Q My claim for workers’ compensation benefits has been denied after the surety paid some of my medical bills or TTD benefits. Now, how much time do I have to file a workers compensation complaint?
Supplementing, my earlier discussion of how much time you have to file a workers compensation complaint when the Surety has denied your claim without paying any workers compensation benefits, there is a different time period in which to file a workers compensation complaint when the Employer and/or Surety has denied a claim after it has paid a medical bill on behalf of the injured worker or otherwise issued some other payment as and for a workers’ compensation benefit.
As I mentioned before, in Idaho, if you are injured on the job as the result of an industrial accident or as the result of an occupational illness, you must report the injury to your employer no later than sixty (60) days from the date of the industrial accident or onset of the occupational illness. If your claim for workers compensation benefits has been denied after your employer or Surety have paid out some kind of workers compensation benefit including, but not limited to, a medical bill or total or partial disability payment, then pursuant to Idaho Code § 72-706(2), you have one up to five years from the date of the industrial accident or first manifestation of the occupational disease in which to file a workers’ compensation complaint with the Idaho Industrial Commission. Failure to file a timely workers’ compensation complaint will prejudice your legal rights and remedies to any income benefits including, but not limited to impairment and/or disability arising therefrom, but medical benefits arising from the industrial commission may go on for life so long as they arise from the industrial accident or occupational disease and proper notice of the accident or onset of the occupational illness was rendered as noted above pursuant to Idaho Code § 72-706(4) & (5).
Furthermore, if the surety has paid any income benefits including, but not limited to temporary disability or impairment but discontinued the payment more than four (4) years from the date of the accident causing the injury or the date of first manifestation of an occupational disease, then you have one (1) year from the date of the last payment of income benefits within which to make and file a workers compensation complaint with the Idaho Industrial Commission pursuant to Idaho Code § 72-706(3).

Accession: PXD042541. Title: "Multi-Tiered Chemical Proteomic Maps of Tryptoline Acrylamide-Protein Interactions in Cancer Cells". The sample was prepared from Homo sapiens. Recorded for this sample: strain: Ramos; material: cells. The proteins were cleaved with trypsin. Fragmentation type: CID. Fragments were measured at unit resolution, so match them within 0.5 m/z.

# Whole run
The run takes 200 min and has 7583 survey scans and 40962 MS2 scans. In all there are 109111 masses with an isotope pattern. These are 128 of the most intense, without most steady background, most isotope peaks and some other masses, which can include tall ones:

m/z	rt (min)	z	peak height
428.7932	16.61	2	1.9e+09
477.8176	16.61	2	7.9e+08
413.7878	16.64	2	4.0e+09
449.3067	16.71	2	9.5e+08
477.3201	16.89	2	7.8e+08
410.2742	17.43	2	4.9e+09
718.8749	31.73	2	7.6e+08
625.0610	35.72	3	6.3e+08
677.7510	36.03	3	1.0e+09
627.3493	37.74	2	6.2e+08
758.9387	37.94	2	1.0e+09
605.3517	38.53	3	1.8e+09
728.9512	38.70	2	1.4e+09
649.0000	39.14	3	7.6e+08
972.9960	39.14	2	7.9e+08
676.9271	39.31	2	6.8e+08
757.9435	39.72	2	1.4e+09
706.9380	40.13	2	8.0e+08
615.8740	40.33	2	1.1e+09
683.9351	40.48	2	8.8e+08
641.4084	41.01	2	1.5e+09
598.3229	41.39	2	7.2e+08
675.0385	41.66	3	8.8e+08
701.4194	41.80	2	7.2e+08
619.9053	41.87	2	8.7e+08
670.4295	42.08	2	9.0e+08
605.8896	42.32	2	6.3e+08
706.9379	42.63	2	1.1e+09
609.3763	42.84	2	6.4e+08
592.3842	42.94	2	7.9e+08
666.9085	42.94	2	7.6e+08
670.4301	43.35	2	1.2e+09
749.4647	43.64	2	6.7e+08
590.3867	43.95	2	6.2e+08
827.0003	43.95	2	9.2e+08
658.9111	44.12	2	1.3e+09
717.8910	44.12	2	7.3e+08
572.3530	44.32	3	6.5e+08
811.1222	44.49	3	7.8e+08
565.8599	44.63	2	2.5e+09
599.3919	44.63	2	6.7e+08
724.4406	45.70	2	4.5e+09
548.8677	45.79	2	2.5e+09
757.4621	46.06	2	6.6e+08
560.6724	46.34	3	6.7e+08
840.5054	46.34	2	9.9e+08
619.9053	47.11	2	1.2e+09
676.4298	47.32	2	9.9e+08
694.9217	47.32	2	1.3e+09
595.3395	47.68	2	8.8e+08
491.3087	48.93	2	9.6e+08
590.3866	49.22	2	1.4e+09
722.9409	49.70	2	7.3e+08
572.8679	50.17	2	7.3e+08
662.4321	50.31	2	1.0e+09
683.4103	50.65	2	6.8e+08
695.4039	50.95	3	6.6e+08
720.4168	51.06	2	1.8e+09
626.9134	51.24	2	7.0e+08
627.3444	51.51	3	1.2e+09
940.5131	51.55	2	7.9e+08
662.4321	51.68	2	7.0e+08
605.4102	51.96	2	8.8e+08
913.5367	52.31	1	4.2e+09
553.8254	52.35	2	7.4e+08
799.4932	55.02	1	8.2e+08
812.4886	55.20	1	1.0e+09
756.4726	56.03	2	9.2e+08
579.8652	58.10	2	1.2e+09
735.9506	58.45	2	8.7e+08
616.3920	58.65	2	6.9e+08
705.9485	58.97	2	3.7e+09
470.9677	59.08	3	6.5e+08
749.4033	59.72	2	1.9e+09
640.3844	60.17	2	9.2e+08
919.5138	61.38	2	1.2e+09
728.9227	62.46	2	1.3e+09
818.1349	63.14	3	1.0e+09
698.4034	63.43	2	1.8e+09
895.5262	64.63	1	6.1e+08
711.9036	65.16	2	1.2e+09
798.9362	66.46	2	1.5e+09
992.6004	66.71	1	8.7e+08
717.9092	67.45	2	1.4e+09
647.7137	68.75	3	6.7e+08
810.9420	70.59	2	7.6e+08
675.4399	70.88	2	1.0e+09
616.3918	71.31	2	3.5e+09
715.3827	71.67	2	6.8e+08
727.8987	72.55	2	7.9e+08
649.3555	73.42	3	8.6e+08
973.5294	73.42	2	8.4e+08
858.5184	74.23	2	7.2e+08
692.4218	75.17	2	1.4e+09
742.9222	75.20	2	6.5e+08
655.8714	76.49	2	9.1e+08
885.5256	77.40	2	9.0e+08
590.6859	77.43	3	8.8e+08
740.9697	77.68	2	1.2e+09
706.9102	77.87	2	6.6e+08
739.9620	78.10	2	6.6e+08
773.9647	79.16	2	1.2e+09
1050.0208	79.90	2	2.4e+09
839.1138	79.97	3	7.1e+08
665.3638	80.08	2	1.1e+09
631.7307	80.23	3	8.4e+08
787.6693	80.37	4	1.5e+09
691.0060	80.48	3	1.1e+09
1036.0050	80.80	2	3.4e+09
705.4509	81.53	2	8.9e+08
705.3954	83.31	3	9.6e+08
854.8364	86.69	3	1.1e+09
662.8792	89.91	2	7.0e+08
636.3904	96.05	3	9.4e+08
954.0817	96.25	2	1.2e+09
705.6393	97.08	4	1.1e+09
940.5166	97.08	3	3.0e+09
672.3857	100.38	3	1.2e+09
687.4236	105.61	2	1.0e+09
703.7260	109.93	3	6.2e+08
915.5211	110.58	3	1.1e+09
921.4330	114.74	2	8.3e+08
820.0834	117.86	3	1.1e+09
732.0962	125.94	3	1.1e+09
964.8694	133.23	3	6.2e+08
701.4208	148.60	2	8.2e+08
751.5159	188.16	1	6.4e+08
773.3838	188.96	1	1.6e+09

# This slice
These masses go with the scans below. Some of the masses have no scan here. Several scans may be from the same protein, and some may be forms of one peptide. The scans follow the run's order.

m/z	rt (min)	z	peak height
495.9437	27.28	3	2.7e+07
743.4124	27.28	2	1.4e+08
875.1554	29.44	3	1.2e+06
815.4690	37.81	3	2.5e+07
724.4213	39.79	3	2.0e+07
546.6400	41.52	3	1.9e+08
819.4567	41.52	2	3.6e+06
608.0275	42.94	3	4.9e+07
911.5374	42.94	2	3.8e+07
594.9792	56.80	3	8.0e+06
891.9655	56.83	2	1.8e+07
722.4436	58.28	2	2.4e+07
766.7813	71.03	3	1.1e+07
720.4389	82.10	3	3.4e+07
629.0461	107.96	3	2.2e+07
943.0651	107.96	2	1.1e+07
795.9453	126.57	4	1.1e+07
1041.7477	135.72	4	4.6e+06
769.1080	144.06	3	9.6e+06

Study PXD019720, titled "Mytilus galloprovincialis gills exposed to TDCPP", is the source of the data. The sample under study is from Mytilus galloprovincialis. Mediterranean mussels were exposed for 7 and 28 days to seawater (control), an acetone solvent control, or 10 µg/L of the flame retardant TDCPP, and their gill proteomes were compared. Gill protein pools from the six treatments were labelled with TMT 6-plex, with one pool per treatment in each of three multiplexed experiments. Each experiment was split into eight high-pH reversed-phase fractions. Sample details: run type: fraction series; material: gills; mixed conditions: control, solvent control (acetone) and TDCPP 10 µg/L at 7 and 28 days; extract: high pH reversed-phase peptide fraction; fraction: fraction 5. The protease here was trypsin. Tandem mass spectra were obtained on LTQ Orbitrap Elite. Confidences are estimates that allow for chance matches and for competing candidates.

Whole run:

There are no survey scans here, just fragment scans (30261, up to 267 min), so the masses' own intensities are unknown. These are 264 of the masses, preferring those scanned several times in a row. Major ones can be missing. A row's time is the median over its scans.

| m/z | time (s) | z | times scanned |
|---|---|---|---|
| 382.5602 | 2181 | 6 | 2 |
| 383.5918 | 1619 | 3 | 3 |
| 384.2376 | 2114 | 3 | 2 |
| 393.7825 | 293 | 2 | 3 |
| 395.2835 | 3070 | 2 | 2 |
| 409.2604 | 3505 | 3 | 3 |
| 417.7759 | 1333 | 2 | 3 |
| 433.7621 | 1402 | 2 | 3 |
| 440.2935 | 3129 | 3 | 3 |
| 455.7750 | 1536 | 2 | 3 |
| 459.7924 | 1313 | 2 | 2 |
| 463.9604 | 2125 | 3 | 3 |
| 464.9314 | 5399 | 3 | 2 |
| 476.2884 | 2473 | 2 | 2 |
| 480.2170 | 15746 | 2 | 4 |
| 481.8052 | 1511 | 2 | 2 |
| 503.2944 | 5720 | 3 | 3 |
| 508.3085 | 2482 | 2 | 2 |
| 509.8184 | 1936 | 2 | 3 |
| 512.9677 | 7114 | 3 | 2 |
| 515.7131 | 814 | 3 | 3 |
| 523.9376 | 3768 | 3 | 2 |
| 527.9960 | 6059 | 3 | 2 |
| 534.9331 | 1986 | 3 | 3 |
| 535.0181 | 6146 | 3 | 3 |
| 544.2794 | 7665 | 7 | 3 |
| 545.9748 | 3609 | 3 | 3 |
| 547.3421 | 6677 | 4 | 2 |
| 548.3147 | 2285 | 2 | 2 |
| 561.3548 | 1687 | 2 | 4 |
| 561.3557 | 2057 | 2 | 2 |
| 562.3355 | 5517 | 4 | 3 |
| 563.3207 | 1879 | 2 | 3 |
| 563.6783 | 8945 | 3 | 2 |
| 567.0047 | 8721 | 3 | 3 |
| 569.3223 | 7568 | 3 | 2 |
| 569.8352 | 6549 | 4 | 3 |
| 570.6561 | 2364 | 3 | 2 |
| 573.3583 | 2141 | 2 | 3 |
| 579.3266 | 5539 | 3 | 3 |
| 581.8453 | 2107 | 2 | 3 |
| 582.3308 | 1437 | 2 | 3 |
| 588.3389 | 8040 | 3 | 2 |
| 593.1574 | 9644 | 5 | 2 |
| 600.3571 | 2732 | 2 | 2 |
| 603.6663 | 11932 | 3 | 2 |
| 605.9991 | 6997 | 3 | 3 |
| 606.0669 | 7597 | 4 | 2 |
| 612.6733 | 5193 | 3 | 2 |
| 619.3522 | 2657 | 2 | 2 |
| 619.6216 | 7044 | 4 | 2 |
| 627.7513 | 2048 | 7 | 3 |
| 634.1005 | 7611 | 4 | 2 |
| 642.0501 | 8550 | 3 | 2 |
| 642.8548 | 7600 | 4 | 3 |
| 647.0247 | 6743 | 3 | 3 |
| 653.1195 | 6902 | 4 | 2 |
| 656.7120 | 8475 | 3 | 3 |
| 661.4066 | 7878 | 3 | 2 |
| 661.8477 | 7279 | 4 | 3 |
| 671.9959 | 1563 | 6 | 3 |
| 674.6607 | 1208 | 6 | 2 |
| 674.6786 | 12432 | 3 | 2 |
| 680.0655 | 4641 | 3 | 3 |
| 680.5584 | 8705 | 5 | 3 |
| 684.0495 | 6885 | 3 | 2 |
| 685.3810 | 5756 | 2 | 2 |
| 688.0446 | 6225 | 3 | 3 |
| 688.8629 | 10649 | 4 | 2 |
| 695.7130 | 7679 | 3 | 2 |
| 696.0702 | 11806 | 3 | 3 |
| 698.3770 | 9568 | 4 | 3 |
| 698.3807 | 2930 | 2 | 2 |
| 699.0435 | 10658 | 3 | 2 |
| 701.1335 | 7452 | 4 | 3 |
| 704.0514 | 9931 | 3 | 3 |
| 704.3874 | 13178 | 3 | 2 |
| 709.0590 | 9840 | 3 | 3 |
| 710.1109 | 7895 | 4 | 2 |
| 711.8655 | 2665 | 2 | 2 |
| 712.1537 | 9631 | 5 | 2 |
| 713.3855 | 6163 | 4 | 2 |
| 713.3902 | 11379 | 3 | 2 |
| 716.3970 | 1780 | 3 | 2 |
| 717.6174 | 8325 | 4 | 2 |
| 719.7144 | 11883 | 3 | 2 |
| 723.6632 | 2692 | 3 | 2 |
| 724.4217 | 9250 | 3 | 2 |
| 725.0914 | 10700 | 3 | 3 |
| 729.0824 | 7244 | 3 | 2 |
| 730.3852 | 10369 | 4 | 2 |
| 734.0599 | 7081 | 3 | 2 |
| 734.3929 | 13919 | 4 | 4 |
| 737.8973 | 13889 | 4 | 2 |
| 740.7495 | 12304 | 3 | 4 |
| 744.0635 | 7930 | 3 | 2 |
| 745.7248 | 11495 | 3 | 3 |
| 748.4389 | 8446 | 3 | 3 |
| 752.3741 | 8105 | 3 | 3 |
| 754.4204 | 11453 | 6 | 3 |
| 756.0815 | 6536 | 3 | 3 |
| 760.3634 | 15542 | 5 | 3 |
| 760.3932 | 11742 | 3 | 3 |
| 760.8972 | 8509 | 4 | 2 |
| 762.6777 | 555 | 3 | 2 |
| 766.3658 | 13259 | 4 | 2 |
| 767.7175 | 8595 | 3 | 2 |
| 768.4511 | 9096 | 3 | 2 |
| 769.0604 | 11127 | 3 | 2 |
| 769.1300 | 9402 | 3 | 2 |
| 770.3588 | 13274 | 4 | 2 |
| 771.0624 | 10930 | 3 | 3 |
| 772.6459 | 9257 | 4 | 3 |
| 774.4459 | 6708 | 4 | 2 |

These types of issues can be confusing for a layperson to figure out, so if you have been injured on the job by way of an industrial accident or occupational illness, you should immediately consult with an experienced trial lawyer to ascertain and protect your legal rights and remedies. Boise Personal Injury and Workers Compensation Trial Lawyer Alan Morton has over 31 years of experience in helping victims of injury and death seek and obtain compensation for injuries arising from industrial accidents and occupational illnesses. Mr. Morton can be contacted to schedule a free initial consultation at 208.344.5555 or toll free at 888.716.8021 or by completing an online contact form. He is willing to meet with you at his office or your home, workplace, hospital or any other convenient location. Mr. Morton has been rated by AVVO, an independent attorney rating service, with its highest rank of "Superb" in handling workers’ compensation claims. You may also wish to review the testimonial page of Mr. Morton’s clients as to their experience in retaining Mr. Morton as their attorney. Mr. Morton and his staff work diligently to provide outstanding service to his clients.